CSE 221: Homework 1

Winter 2021

Due Thursday, January 28 at 11:59pm

Answer the following questions. For questions asking for short answers, there may not necessarily be a "right" answer, although some answers may be more compelling and/or much easier to justify. But I am interested in your explanation (the "why") as much as the answer itself. Also, do not use shorthand: write your answers using complete sentences.

When grading homeworks, we will grade one question in detail and assign full credit for technical answers to the others.

Submit your homework by uploading it to Gradescope (see Piazza for the entry code).

  1. A fundamental aspect of protection in operating systems is rights amplification. Rights amplification enables a more privileged protection domain to perform an operation on behalf of a less privileged protection domain in a controlled fashion without violating protection in the system. For each of the following operating systems, state (a) the protection domain that they support, (b) the mechanism for crossing protection domains, (c) how rights are represented, (d) how rights are amplified crossing domains, and (e) how the OS determines whether to allow the domain crossing.

    Support your answers with a bit of explanation, such as a concise summary explanation in your own words (a quote of a phrase or sentence from the papers is fine as well). For instance, two possible answers to part (a) for Hydra are:

    A protection domain in Hydra is the "local name space" (LNS). An LNS represents the current set of objects and rights to which a process has access, and those objects and rights change when a process moves from one LNS to another.

    A protection domain in Hydra is the "local name space" (LNS): "At any instant, the execution environment (domain) of a program is defined by an LNS object associated with it...the rights lists in each capability define the permissible access rights of this program at this instant." (Hydra p. 341).

    In other words, we're looking for more than just "local name space" — but at the same time your answers don't have to be lengthy discussions. The balance in the example above is fine.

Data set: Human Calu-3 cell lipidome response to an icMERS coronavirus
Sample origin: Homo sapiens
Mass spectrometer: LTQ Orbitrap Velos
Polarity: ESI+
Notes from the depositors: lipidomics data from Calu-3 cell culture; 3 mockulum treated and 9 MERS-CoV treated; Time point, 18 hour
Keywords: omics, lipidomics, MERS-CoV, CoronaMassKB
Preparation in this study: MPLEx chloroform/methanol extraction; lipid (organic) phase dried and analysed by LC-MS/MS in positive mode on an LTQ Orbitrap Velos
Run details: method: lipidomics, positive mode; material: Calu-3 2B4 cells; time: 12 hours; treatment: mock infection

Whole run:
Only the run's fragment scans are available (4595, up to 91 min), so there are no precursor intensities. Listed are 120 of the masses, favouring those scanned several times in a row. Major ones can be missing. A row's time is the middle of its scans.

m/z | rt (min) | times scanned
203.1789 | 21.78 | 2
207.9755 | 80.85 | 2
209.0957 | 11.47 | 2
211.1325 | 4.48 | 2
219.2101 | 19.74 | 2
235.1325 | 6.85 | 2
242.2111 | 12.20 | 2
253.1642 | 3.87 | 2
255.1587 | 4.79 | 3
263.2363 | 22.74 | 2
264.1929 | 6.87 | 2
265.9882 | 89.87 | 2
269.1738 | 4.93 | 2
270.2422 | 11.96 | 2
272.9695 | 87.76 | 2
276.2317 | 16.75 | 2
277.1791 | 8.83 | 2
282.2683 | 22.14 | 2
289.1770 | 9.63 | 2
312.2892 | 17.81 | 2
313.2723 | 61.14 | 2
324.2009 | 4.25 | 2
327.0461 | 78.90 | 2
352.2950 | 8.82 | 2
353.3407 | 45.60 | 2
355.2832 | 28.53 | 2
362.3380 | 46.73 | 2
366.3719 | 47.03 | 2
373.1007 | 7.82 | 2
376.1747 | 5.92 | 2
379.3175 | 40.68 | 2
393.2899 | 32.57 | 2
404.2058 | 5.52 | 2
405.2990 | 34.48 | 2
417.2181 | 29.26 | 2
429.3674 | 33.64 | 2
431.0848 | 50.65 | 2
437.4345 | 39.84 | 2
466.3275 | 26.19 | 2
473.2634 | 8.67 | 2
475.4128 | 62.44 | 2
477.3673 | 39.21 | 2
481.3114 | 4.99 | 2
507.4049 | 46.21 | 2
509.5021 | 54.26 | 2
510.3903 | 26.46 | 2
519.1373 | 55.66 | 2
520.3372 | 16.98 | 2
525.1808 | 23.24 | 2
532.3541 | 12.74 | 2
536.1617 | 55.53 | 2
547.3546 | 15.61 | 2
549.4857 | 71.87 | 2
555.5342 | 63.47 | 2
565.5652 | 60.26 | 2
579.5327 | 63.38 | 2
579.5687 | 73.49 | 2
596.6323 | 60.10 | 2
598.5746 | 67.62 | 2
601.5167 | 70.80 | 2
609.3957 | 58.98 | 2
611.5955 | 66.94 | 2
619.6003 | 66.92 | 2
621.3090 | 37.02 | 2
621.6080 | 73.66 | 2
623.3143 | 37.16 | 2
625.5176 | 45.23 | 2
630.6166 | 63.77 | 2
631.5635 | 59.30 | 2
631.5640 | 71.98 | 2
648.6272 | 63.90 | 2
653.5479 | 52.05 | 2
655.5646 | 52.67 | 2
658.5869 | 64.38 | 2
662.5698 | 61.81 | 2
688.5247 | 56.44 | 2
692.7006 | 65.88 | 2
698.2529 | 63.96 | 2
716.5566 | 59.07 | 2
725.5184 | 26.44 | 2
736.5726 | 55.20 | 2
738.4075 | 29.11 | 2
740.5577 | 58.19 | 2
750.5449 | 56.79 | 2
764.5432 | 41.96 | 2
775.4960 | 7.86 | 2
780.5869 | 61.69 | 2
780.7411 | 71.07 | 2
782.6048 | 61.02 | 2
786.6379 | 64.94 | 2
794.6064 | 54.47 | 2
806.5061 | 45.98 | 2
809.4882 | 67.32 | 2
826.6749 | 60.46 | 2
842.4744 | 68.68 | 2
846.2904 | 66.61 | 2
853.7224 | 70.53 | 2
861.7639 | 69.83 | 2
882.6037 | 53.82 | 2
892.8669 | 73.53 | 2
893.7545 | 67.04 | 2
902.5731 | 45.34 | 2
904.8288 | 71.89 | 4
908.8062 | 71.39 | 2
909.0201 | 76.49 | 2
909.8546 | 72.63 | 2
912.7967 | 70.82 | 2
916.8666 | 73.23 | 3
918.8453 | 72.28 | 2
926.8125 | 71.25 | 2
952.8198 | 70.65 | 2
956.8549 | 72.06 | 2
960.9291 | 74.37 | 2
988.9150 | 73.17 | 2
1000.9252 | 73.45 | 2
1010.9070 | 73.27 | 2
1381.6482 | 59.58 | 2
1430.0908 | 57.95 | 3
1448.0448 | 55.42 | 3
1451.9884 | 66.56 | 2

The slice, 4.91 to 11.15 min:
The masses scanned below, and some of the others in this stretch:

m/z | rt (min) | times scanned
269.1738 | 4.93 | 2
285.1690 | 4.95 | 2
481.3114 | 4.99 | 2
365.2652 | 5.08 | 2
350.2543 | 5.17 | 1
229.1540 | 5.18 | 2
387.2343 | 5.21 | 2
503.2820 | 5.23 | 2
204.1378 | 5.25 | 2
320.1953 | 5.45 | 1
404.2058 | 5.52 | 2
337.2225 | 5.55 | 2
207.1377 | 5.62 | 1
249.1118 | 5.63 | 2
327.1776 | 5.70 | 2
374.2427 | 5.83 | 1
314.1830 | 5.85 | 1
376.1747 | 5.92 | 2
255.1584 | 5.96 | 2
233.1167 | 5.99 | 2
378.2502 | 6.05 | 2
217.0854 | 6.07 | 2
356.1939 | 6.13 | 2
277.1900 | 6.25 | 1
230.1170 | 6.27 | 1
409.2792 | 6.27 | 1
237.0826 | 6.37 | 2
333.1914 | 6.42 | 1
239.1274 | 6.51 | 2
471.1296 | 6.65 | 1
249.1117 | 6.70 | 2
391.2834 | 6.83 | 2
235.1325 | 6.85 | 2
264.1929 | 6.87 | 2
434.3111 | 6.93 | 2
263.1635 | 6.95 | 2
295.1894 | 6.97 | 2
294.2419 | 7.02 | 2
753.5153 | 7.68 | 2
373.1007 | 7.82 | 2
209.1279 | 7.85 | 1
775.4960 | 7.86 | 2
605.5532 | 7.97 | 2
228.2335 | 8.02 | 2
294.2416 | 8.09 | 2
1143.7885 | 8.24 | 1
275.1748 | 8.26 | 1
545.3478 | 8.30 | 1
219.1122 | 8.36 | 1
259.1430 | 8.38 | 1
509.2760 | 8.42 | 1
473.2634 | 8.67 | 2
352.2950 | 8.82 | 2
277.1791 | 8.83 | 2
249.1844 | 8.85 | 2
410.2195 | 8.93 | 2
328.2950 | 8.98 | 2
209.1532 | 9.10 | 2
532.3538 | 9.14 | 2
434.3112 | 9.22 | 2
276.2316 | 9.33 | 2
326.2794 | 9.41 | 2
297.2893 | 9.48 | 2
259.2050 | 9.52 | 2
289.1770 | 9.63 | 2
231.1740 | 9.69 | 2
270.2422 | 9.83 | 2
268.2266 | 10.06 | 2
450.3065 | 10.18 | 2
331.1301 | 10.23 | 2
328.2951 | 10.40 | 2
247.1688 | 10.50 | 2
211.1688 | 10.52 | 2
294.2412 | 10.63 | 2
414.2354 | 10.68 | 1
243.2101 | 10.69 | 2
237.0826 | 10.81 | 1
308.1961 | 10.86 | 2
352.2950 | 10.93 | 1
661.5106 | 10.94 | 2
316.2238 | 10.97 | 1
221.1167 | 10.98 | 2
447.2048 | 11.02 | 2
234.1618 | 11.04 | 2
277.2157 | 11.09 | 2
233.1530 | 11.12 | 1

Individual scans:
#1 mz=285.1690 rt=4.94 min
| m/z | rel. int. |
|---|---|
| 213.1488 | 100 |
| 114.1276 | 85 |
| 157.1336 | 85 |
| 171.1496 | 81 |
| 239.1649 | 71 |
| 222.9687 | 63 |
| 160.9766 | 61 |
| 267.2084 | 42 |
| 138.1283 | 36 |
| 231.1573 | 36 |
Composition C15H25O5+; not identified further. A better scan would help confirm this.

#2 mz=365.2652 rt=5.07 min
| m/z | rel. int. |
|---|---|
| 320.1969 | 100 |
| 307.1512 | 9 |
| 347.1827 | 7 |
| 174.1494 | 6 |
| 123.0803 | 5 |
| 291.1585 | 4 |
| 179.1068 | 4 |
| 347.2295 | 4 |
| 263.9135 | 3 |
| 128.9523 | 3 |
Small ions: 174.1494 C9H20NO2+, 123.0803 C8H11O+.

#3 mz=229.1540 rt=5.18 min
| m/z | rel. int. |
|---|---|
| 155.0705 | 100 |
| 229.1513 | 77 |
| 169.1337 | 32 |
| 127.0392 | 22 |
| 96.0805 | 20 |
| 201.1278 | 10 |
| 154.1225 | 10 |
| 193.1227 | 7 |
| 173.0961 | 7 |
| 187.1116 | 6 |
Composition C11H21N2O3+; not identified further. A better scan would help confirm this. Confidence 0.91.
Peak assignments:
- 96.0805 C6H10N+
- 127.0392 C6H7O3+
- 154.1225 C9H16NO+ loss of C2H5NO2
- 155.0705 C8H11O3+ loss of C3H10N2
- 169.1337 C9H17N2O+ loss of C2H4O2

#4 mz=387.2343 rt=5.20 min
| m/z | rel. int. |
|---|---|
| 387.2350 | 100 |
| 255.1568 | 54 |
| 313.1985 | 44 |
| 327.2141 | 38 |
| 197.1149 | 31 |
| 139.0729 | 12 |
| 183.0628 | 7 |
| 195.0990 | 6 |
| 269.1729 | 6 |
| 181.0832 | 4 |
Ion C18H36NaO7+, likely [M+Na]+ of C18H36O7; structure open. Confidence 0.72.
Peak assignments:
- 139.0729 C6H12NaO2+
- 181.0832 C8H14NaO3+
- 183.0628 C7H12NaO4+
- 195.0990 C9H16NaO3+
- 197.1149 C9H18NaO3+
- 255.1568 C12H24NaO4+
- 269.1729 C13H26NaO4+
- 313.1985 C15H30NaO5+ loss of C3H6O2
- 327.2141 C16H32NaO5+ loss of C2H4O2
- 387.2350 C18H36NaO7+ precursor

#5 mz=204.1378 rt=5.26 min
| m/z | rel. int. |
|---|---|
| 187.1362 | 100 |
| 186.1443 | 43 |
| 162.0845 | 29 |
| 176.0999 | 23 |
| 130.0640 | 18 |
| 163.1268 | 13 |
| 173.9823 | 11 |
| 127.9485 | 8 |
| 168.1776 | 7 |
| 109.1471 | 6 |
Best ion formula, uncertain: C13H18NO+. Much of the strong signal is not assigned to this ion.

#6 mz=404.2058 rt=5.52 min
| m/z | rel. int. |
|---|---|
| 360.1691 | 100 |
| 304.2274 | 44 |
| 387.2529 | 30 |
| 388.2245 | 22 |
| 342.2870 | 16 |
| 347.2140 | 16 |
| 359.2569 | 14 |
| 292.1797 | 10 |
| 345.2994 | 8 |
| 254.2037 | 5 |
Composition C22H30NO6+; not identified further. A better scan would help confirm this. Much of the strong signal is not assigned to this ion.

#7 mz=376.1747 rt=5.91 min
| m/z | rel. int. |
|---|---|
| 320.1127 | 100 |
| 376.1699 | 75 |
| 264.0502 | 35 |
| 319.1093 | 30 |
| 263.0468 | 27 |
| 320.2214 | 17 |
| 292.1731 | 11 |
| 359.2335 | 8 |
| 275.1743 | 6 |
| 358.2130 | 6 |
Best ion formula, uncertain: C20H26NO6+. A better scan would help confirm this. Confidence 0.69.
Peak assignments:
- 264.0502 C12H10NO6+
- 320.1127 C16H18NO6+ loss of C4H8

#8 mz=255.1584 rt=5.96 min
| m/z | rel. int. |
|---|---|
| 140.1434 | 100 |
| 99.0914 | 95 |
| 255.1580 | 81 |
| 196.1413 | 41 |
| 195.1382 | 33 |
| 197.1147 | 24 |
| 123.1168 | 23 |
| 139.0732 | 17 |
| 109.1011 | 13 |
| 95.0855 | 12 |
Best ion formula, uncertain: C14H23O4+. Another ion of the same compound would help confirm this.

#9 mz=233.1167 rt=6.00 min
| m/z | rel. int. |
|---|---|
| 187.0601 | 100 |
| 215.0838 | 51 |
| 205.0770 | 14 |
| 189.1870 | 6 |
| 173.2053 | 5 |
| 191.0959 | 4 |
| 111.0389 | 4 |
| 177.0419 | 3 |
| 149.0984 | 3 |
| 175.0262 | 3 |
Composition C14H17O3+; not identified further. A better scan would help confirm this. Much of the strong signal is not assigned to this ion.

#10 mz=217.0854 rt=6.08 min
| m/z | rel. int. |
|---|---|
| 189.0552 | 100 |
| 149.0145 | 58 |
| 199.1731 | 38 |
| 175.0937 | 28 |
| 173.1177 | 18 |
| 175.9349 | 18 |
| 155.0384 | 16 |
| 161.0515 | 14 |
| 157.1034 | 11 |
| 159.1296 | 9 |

2. Operating systems go to great lengths to provide isolation and protection among processes executing on the system. Process debugging, however, represents a necessary, interesting feature that is made more difficult by process isolation and protection, and requires support from the operating system to function correctly. To the extent possible and where appropriate, when answering the following questions support your answers with approaches for debugging support found in the papers you have read to this point (e.g., Tenex, Lampson Protection, Pilot).

    1. Why must a traditional operating system like Unix explicitly provide support (e.g., system calls) for process debugging?
    2. List two distinct operations that a debugger must perform that require support from the operating system.
    3. Because processes are protected and isolated from each other, operating systems must also provide support for communication and coordination among processes. Why can't debuggers just use the support that operating systems already provide for process communication and coordination?
    4. Do language runtime environments like Java and Perl require operating system support for debugging programs in those languages? Why or why not?
    5. When working on an operating system, developers also need to use a debugger on the operating system itself. Why is debugging the kernel of an operating system more challenging than debugging a user-level process? What is one option for where to run a kernel debugger?

  3. Whether or not a file system should incorporate versioning as a fundamental feature provided by the file system is a long-standing question in operating system design. Some operating systems, like Tenex and Plan 9, implement file systems that incorporate versioning in the file system itself; the NetApp filer is a modern example. (Note that with file versioning, a file system need only data blocks of a file that are changed between two versions of a file.) Yet others, notably Unix and the popular operating systems we use today (Linux, Windows, MacOS), implement file systems that do not; instead, we use applications like version control systems (svn, git) or cloud storage systems (Dropbox) on top of the file system that keep track of file versions.

    1. First argue why a file system should incorporate versioning as an explicit feature, and justify your argument.
    2. Then argue why a file system should not incorporate versioning, also justifying your argument.
    3. For you personally, in terms of your computing needs, which argument do you find more compelling?